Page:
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Seb Anthony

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What do we mean by Inspirational Leadership?


As part of my dissertation for a masters degree, I am investigating what people consider to be the key differences between what makes a 'good leader' and what makes an 'inspirational leader'. It seems that although many companies I have been in contact with talk about develping Inspirational Leaders, they struggle to define or measure what they mean and there seems to be very little written about it in the academic world. If anyone has any information or references on Inspirational Leaership or would like to offer me examples of what they would consider the differences to be, I would be grateful
Andrew Hayward

4 Responses

  1. Read Good to Great by Jim Collins.
    His research showed him that the people we traditionally associate with inspirational leadership are not actually very good for the organisation.

    The charismatic ego centred leaders who are in our face with fantastic turnarounds and performance improvements, drive performance through the force of their personality.
    When they move on the organisation they leave behind collapses because their force of personality has ridden roughshod over the rest of the organisation.
    As a result the other members of the organisation have learned to do only what they are told and have stopped thinking for themselves.

    When the charismatic personality leaves, the organisation has no direction or initiative and as a consequence flounders.

    Jim identified that the truly great leader was the one that you barely notice.
    He is the man who is humble and self effacing.
    He spends his time allowing others to take the credit, building the strength and confidence of the other individuals in the organisation such that instead of being driven towards performance from the one individual at the top, these truly great leaders allow the organisation to drive itself from within.

    When these inspirational leaders leave hardly anybody notices that they have gone.

    Except perhaps for the business analysts who comment smugly that he can’t have had much of an effect because even when he has gone the organisation that he left still continues to be the best.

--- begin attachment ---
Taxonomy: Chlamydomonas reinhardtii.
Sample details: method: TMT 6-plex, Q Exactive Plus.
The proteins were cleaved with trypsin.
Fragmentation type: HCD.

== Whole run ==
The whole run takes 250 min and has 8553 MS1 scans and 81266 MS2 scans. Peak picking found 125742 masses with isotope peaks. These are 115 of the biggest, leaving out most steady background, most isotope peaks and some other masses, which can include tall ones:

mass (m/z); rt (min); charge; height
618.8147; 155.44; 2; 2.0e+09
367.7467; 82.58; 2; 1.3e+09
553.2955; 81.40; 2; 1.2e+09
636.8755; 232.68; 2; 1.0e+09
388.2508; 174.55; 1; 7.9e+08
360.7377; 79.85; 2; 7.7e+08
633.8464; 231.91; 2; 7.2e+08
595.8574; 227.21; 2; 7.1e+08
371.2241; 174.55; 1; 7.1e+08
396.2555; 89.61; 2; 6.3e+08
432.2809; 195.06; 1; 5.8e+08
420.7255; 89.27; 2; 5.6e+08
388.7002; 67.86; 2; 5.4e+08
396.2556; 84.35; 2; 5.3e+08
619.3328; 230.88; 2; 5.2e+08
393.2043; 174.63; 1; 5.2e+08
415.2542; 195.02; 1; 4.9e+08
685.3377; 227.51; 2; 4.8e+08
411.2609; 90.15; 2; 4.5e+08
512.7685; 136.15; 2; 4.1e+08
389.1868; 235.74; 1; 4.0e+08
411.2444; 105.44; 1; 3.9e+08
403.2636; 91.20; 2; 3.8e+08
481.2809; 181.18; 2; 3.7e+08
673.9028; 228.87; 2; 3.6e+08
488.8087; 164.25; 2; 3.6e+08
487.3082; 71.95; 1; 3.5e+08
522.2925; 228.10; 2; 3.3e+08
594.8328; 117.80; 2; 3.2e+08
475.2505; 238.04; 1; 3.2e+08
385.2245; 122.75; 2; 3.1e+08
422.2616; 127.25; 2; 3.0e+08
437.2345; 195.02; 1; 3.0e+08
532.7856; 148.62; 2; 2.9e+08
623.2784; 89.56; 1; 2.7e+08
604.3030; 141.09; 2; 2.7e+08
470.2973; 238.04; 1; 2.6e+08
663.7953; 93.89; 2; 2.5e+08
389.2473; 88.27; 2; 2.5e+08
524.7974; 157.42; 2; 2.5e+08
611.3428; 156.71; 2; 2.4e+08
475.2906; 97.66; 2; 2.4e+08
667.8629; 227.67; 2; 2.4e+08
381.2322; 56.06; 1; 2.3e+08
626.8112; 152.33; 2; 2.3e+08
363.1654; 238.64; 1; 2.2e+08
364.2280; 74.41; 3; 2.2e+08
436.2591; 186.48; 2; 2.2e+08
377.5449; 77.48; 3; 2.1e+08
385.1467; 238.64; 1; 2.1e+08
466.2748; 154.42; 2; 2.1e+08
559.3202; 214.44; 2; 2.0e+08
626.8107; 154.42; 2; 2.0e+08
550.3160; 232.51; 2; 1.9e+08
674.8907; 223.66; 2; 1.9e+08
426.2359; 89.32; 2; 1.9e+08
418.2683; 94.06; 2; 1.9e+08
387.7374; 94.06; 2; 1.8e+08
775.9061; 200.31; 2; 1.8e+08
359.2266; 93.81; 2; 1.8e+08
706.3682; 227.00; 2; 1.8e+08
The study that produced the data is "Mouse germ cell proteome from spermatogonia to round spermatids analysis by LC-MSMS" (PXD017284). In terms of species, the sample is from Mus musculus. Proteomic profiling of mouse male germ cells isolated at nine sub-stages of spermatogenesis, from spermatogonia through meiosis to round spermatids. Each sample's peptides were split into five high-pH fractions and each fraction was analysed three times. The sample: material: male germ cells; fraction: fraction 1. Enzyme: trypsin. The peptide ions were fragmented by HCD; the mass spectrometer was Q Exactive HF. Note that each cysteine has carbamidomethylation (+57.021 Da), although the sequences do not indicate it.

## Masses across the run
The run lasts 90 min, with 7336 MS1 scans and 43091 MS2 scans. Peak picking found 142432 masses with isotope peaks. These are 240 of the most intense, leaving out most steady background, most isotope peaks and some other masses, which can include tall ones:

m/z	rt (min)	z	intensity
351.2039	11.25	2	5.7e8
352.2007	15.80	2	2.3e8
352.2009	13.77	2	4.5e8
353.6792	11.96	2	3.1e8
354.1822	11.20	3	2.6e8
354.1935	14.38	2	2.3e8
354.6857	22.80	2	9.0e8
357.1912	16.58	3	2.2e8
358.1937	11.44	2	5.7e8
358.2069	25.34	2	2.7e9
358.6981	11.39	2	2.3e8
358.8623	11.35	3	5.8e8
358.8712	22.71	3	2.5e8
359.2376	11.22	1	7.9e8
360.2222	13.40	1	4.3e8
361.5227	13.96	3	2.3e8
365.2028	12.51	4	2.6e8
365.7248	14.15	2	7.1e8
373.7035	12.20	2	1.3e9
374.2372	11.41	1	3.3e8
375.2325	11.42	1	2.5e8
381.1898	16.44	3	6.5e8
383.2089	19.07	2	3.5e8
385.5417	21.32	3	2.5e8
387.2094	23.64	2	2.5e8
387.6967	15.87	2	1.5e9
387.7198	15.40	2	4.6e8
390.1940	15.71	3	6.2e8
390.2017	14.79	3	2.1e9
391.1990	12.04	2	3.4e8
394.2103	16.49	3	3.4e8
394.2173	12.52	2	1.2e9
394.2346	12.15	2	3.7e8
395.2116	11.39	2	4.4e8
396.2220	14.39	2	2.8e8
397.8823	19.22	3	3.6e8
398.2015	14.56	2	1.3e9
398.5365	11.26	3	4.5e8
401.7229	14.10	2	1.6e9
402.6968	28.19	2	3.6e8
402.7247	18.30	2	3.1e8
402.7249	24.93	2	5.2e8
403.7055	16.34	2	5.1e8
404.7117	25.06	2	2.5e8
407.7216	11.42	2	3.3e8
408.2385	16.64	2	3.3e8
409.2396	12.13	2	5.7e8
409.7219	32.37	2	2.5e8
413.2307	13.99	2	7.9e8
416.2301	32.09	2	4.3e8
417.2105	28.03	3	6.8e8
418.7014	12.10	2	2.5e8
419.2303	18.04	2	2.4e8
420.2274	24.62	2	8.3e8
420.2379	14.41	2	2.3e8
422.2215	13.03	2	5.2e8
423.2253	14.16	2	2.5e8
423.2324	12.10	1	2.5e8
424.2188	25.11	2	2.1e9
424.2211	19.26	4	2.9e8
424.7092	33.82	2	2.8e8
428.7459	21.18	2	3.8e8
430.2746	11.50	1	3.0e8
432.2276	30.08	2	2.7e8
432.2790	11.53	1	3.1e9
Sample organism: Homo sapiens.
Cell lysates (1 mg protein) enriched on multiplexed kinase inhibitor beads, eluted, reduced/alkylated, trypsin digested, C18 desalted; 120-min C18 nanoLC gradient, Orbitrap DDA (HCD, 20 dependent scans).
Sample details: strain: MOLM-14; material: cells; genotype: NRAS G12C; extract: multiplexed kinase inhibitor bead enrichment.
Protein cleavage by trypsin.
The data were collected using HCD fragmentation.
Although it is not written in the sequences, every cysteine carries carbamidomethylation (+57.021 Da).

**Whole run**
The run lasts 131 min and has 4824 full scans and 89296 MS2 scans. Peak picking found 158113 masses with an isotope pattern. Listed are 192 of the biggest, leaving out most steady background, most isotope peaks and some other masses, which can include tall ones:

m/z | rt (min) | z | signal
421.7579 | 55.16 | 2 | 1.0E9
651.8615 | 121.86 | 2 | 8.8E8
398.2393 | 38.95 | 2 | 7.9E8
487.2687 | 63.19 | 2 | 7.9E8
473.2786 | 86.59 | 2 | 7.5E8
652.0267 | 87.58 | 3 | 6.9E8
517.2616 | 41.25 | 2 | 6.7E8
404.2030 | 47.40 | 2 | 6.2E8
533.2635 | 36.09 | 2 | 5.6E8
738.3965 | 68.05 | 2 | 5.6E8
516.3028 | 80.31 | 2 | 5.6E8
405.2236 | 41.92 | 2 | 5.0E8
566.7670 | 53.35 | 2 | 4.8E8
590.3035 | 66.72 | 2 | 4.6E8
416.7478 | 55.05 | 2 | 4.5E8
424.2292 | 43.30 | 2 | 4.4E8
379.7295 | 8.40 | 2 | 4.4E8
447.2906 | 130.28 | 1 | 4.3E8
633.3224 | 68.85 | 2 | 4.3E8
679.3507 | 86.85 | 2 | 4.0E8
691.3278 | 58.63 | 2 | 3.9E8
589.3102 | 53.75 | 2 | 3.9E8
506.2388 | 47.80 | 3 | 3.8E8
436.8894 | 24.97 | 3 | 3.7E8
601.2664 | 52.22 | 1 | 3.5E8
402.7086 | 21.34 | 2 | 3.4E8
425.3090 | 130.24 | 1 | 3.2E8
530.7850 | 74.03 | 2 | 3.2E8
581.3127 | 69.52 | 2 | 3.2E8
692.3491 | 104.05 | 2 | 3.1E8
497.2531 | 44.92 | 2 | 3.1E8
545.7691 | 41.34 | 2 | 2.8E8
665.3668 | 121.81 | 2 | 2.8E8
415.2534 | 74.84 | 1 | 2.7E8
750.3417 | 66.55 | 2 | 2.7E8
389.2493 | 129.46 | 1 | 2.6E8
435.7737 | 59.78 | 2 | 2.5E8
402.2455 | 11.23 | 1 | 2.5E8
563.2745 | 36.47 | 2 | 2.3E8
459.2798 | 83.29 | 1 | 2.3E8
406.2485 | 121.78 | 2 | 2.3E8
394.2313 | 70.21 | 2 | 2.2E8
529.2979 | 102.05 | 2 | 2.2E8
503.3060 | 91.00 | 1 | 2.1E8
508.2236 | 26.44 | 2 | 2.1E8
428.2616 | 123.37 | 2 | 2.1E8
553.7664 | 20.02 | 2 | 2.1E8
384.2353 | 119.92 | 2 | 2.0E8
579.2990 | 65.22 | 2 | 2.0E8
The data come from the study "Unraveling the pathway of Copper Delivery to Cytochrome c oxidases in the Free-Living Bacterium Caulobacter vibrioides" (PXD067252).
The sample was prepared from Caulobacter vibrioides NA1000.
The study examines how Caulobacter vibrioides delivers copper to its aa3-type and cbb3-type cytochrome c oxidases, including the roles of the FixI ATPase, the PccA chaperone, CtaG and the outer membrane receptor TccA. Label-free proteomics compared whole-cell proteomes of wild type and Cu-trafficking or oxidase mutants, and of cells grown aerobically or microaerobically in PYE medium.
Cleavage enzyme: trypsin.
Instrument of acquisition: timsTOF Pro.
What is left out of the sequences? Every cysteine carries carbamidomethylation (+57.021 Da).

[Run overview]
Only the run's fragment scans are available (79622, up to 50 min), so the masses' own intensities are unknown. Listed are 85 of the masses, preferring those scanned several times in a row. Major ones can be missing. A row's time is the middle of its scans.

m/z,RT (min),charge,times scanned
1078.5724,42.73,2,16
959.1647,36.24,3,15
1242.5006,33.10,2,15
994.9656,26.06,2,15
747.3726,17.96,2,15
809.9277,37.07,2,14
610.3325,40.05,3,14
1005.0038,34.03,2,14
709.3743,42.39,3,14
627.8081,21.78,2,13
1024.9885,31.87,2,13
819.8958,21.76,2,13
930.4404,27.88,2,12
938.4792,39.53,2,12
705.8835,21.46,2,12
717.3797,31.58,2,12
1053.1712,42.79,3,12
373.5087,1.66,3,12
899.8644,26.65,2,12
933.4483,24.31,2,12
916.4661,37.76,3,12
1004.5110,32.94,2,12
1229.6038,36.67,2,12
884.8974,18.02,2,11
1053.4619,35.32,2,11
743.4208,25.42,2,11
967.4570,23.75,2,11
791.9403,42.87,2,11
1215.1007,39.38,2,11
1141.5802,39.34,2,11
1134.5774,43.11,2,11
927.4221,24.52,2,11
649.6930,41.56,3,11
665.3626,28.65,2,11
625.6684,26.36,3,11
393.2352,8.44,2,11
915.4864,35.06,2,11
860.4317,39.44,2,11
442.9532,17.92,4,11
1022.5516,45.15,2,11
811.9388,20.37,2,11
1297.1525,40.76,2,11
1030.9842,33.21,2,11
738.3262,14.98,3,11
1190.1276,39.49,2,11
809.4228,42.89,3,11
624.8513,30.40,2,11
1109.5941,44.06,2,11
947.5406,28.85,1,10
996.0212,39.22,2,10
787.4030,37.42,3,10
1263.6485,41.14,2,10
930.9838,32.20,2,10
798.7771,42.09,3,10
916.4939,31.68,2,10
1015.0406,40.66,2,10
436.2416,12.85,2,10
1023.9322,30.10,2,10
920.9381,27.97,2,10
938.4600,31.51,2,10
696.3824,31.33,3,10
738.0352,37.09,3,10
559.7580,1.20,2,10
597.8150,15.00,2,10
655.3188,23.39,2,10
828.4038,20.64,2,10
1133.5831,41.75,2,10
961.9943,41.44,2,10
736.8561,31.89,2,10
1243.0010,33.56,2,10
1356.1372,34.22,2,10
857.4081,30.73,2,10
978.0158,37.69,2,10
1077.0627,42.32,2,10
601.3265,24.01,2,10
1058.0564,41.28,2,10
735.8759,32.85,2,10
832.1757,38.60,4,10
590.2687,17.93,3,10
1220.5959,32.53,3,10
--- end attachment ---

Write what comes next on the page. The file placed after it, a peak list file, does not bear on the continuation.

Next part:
We know what the effect of the different types of leader is.

    Which one do you want to run your organisation is the real question?

  2. inspirational leadership is leadership
    The language of leadership is permeated with fantasies of potency & domination. To inspire (transitive), like the verbs ‘engage’ or ‘motivate’ in the prevailing rhetoric, conceals an intention hardly less managerial & instrumental than the verb ‘to control’.

    Jim Collins’s humble leader is only a variation on the theme. Inspiration is no more measurable than that other corrupted thing ‘passion’. I hope your essay will address the nature of the projections and transferences implied in the word inspire and not accept at face value the profoundly uncritical popular literature of leadership.

    Try Calas & Smircich or, for an altogether different perspective, Revd. Bruce Reed on roles and organisational transformation. (Calas, M. B.; Smircich, L. (1992) Re-writing Gender into Organisational Theorising: Directions from Feminist Perspectives.)

  3. Thanks for your comments
    Thaks for your comments, I will indeed look again into my copies of Jim Collins’ books. The important part for me to investigate is how easily the terms are used by HR departments and consultants with very little agreement or support from academics. I do feel that some are really looking at ‘charismatic leadership’ and for others it is simply the distancing process and mythical ideas of leadership that consitute an ‘IL’. But what are training courses and development of IL’s aiming to achieve, are people wasting time trying to develop skills or techniques that are not relevent? This seems to be the new ‘buzzword’ in a lot of pretty big organisations and I’m really not sure how robust it is, it is worth a lot of money though!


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